The NOLA Nightingale from GotlandMay 31, 2016
If you’re ever in New Orleans, be on the lookout for a live performance by Theresa Andersson, a singing, songwriting Swede and musical performer. This one-woman show is known for her top hits “Na Na Na” and “Birds Fly Away,” but even more so for her performances and ability to make music by layering sounds with looping pedals and just about any homemade sound you can think of.
“I use my body a lot to make sounds that I loop to write music,” Andersson told us during a recent interview. “I’ve even used glasses of water filled at different levels to make different pitches during recordings.”
It wasn’t always in this Gotland native’s plan to wow a crowd with her innovative and musical techniques – she’s even made late-night appearances with Conan O’Brien and Craig Ferguson. In this Q&A, Andersson tells us about her career in music, what brought her to the United States and her first experiences as a Swede in America.
When did you move to the U.S., and what brought you here?
Love and music brought me. I moved here on a whim to play music with Anders Osborne It really was a spontaneous decision, I was 18 and remember being accepted into music school, but instead spent six months cleaning buildings to make enough money for a plane ticket. In January of 1990, once I had made enough, I packed up my reindeer-skin backpack, grabbed my violin and flew to America.
Did you experience a culture shock?
There was definitely a culture shock when we arrived. We flew into Chicago before heading to New Orleans, and I was immediately overwhelmed with the city’s fast pace, even the people seemed to be in a hurry. Gotland is such a quiet place, and I found myself missing it constantly.
On our way down to New Orleans I rode in the back seat of a pickup truck down old and bumpy cobblestone roads and thought to myself, “What am I doing here?” For the first couple of years I didn’t talk to many people and was worried they would not be able to understand me. But, I adapted to some drastic differences, like how cold the air conditioning is in every building you enter during the summer, and found myself adjusting to my new home.
When did your music career go solo?
Nine years after moving to New Orleans, I started working on my own projects, messing around with looping sounds from my voice and my violin. I started incorporating different percussion instruments, sounds and really experimented with writing music. In 2007, my first looping album, Hummingbird, Go!, was released; then I was on the road for a few years. My husband, who learned how to do sound, and I toured all over the U.S. and in Sweden for about three years. We were a team, and he really helped me sculpt the show.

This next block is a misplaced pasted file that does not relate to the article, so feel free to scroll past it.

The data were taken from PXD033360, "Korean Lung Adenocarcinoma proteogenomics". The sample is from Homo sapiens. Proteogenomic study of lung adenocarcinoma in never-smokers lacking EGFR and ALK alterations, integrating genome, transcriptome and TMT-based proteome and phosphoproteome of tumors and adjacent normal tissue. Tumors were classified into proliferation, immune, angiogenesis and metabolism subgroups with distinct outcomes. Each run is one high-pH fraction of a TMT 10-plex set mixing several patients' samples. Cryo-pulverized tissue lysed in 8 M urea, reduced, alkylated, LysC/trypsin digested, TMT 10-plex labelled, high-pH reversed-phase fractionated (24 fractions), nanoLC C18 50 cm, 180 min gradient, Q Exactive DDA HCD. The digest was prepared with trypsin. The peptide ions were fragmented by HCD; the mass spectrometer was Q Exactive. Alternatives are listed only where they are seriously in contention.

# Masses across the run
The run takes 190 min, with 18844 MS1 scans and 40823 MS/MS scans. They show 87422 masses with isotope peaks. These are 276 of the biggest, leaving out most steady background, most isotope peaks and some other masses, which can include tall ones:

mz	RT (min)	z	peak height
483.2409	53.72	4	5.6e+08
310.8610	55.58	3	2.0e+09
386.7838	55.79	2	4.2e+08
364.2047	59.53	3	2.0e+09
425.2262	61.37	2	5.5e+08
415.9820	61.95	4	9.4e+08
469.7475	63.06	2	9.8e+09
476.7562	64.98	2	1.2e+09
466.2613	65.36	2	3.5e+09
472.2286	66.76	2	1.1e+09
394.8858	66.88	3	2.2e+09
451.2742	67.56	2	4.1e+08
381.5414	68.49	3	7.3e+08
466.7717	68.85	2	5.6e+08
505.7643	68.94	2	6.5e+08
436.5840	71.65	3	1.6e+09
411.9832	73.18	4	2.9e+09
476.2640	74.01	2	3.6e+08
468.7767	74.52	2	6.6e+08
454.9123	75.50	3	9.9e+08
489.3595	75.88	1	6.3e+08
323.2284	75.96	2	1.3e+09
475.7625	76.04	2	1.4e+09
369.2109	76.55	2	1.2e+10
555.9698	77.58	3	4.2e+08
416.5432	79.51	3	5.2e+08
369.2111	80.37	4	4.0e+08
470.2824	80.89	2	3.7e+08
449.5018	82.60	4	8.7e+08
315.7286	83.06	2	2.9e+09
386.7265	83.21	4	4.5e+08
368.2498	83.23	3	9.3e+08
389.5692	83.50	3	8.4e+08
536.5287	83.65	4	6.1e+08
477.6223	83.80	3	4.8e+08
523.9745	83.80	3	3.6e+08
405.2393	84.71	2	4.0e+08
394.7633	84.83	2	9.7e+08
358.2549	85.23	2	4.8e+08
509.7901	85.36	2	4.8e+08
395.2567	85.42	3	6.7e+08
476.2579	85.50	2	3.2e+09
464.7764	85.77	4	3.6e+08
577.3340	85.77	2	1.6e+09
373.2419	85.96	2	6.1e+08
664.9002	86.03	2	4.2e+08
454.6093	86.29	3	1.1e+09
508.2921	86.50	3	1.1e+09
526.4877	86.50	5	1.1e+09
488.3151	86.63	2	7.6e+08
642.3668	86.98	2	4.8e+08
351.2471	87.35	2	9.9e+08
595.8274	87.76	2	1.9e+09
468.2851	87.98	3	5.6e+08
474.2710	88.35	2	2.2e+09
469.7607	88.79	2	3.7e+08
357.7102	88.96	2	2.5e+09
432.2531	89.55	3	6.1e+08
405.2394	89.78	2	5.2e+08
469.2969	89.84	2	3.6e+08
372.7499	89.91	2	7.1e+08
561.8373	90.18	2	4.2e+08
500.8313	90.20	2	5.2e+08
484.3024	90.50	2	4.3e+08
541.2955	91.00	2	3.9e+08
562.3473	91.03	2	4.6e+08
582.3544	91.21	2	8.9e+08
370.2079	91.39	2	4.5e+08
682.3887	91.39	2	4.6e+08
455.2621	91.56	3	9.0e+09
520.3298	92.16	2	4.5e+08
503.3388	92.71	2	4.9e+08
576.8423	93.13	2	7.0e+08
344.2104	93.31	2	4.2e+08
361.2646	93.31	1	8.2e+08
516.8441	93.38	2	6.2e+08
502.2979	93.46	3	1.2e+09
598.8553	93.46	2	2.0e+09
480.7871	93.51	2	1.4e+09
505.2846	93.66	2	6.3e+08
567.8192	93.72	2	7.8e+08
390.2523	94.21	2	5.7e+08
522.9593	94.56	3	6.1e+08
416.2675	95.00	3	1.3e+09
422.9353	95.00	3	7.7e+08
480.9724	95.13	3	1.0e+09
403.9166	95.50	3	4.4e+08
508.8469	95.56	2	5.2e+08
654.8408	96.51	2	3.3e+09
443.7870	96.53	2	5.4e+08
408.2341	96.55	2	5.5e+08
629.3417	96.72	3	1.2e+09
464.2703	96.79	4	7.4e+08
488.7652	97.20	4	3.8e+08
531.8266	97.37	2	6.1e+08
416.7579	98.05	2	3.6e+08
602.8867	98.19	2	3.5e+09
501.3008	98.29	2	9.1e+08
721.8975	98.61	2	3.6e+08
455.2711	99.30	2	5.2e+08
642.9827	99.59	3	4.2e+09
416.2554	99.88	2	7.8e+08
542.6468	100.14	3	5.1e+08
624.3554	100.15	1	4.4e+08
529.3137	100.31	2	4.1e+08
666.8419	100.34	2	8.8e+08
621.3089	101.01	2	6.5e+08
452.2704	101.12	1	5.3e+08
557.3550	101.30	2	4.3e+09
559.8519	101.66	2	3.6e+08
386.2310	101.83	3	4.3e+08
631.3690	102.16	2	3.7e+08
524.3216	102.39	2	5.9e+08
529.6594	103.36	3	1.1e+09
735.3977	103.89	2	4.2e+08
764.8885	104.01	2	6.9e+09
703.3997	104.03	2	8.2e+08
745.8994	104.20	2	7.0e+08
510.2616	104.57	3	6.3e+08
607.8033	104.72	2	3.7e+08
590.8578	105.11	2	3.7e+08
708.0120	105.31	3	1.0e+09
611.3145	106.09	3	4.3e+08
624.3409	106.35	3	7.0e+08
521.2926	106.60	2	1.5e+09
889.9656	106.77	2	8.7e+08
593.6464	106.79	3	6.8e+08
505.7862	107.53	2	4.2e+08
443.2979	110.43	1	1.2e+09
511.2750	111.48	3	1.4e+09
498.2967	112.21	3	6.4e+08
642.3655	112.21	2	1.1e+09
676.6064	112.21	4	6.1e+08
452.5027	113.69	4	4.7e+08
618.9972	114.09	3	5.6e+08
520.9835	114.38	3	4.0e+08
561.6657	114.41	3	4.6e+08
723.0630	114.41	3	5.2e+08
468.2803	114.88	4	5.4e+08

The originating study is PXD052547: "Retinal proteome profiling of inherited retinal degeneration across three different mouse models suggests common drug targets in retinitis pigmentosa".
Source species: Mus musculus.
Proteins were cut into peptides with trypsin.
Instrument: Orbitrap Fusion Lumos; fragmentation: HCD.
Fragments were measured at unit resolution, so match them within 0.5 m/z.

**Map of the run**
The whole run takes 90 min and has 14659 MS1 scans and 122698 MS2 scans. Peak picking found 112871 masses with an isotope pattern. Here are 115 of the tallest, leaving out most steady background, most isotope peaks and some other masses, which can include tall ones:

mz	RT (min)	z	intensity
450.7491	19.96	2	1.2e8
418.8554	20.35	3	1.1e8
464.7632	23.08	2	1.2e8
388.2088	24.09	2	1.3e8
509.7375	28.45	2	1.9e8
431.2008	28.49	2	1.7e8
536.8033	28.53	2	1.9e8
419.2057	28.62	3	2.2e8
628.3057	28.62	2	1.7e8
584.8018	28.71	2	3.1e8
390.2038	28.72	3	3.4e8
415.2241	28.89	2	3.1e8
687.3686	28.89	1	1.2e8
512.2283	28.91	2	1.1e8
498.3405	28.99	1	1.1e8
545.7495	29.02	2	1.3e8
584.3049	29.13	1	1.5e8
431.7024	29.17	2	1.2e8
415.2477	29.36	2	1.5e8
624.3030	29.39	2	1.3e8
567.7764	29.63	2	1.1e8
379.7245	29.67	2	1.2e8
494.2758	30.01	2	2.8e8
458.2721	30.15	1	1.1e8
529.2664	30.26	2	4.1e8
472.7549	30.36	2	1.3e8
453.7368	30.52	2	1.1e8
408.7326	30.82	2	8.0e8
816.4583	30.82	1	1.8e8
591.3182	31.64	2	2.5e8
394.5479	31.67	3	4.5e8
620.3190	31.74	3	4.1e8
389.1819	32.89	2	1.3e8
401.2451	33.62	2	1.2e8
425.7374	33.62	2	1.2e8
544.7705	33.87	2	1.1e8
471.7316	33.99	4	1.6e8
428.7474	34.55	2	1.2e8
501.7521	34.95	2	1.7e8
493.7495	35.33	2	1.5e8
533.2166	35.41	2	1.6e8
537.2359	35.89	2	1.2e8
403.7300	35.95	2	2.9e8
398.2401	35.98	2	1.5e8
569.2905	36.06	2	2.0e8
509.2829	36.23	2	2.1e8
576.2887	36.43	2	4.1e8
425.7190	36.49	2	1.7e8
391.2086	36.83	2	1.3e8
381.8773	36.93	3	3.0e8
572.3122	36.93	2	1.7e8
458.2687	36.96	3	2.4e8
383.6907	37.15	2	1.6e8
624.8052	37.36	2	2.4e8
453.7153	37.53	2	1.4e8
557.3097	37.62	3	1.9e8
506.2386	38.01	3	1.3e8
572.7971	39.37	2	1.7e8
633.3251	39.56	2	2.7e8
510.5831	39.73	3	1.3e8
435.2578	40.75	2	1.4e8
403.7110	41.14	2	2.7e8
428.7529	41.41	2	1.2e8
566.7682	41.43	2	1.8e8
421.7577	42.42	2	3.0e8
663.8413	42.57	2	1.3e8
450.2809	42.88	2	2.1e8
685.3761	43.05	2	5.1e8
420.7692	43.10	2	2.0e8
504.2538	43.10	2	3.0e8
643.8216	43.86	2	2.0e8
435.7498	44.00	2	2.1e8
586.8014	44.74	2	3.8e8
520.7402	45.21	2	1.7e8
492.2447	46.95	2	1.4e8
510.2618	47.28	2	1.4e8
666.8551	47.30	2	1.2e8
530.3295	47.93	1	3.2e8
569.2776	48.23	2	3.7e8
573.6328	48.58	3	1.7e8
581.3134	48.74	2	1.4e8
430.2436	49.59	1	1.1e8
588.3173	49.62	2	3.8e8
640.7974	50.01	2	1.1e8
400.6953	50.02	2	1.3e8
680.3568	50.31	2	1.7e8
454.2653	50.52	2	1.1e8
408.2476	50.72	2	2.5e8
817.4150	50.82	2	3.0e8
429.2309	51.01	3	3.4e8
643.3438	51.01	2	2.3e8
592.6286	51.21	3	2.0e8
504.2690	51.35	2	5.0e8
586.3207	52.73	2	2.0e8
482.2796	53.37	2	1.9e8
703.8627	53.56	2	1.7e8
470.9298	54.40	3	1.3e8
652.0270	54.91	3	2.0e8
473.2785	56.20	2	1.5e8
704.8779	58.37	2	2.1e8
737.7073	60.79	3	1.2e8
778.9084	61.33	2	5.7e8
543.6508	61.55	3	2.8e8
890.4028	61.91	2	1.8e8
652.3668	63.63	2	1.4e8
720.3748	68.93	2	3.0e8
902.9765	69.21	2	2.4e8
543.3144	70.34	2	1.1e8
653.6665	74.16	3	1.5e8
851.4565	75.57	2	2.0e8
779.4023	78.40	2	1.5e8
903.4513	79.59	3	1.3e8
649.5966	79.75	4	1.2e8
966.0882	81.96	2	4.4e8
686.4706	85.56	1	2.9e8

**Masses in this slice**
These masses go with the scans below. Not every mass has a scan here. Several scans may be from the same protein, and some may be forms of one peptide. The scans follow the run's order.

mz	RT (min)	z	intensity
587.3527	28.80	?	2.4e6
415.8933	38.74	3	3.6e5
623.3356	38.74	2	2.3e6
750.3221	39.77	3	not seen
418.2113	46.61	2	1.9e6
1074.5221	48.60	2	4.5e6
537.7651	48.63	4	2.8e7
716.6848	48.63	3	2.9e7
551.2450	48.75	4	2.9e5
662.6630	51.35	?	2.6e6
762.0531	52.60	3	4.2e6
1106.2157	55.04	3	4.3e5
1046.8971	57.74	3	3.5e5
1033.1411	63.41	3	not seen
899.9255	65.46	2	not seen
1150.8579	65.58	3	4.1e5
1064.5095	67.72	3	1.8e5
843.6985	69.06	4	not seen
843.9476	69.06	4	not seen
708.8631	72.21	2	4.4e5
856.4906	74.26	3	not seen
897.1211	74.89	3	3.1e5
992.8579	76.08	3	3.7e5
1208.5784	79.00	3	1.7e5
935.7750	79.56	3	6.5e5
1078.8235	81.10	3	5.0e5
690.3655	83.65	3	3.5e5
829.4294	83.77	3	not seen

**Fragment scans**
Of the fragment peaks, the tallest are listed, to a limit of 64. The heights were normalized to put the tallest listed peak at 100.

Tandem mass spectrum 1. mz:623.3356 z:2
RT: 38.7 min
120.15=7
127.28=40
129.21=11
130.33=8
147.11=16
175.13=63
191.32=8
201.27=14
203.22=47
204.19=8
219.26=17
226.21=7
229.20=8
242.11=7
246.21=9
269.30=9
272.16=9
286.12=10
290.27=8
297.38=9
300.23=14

Where was your favorite city to tour and why?
I was really testing the waters with my album, not many people were looping music and performing with homemade sounds. Every time I played in Chicago and New York, the audiences really seemed to be getting it. Those were the cities I felt had a much broader musical gambit and tons of venues, but, it was my summer touring in Sweden that was absolutely magical.
Summers in Sweden are filled with so many events and makeshift venues in the most unlikely places. To get to this one show, we drove for hours through the woods – the location didn’t even appear on our GPS. It felt like an old fairytale, and we were trying to find a hidden castle in the woods. Sweden was such a nurturing place for me to test my music, not to mention the people at these shows were (and still are) always so diverse. From hipsters, artists, musicians, accountants, parents and grandparents, all came together and really seemed to be digging the music.
What do you miss most about Sweden?
Aside from the obvious, my family, I miss Gotland a lot. I miss the openness, nature and the minimalistic way of living. I have to visit at least once a year, get my fix, otherwise I feel like something is missing from my life.
Do you practice any Swedish traditions in New Orleans?
Absolutely! I have a 6-year-old daughter I’m teaching how to speak Swedish, and I think it’s crucial for her to know her culture. I sing her traditional Swedish lullabies and other songs as part of our bedtime routine, we read Swedish children’s books and bring home new ones each time we visit Gotland. I also try to incorporate things like Swedish food, St. Lucia, other holidays and of course, try to bring her back home to Gotland as much as possible.
I love playing music for Swedish folks, too. I’ve played for SWEA in New Orleans, the Swedish Club of Houston, Swedish American Chamber of Commerce and more.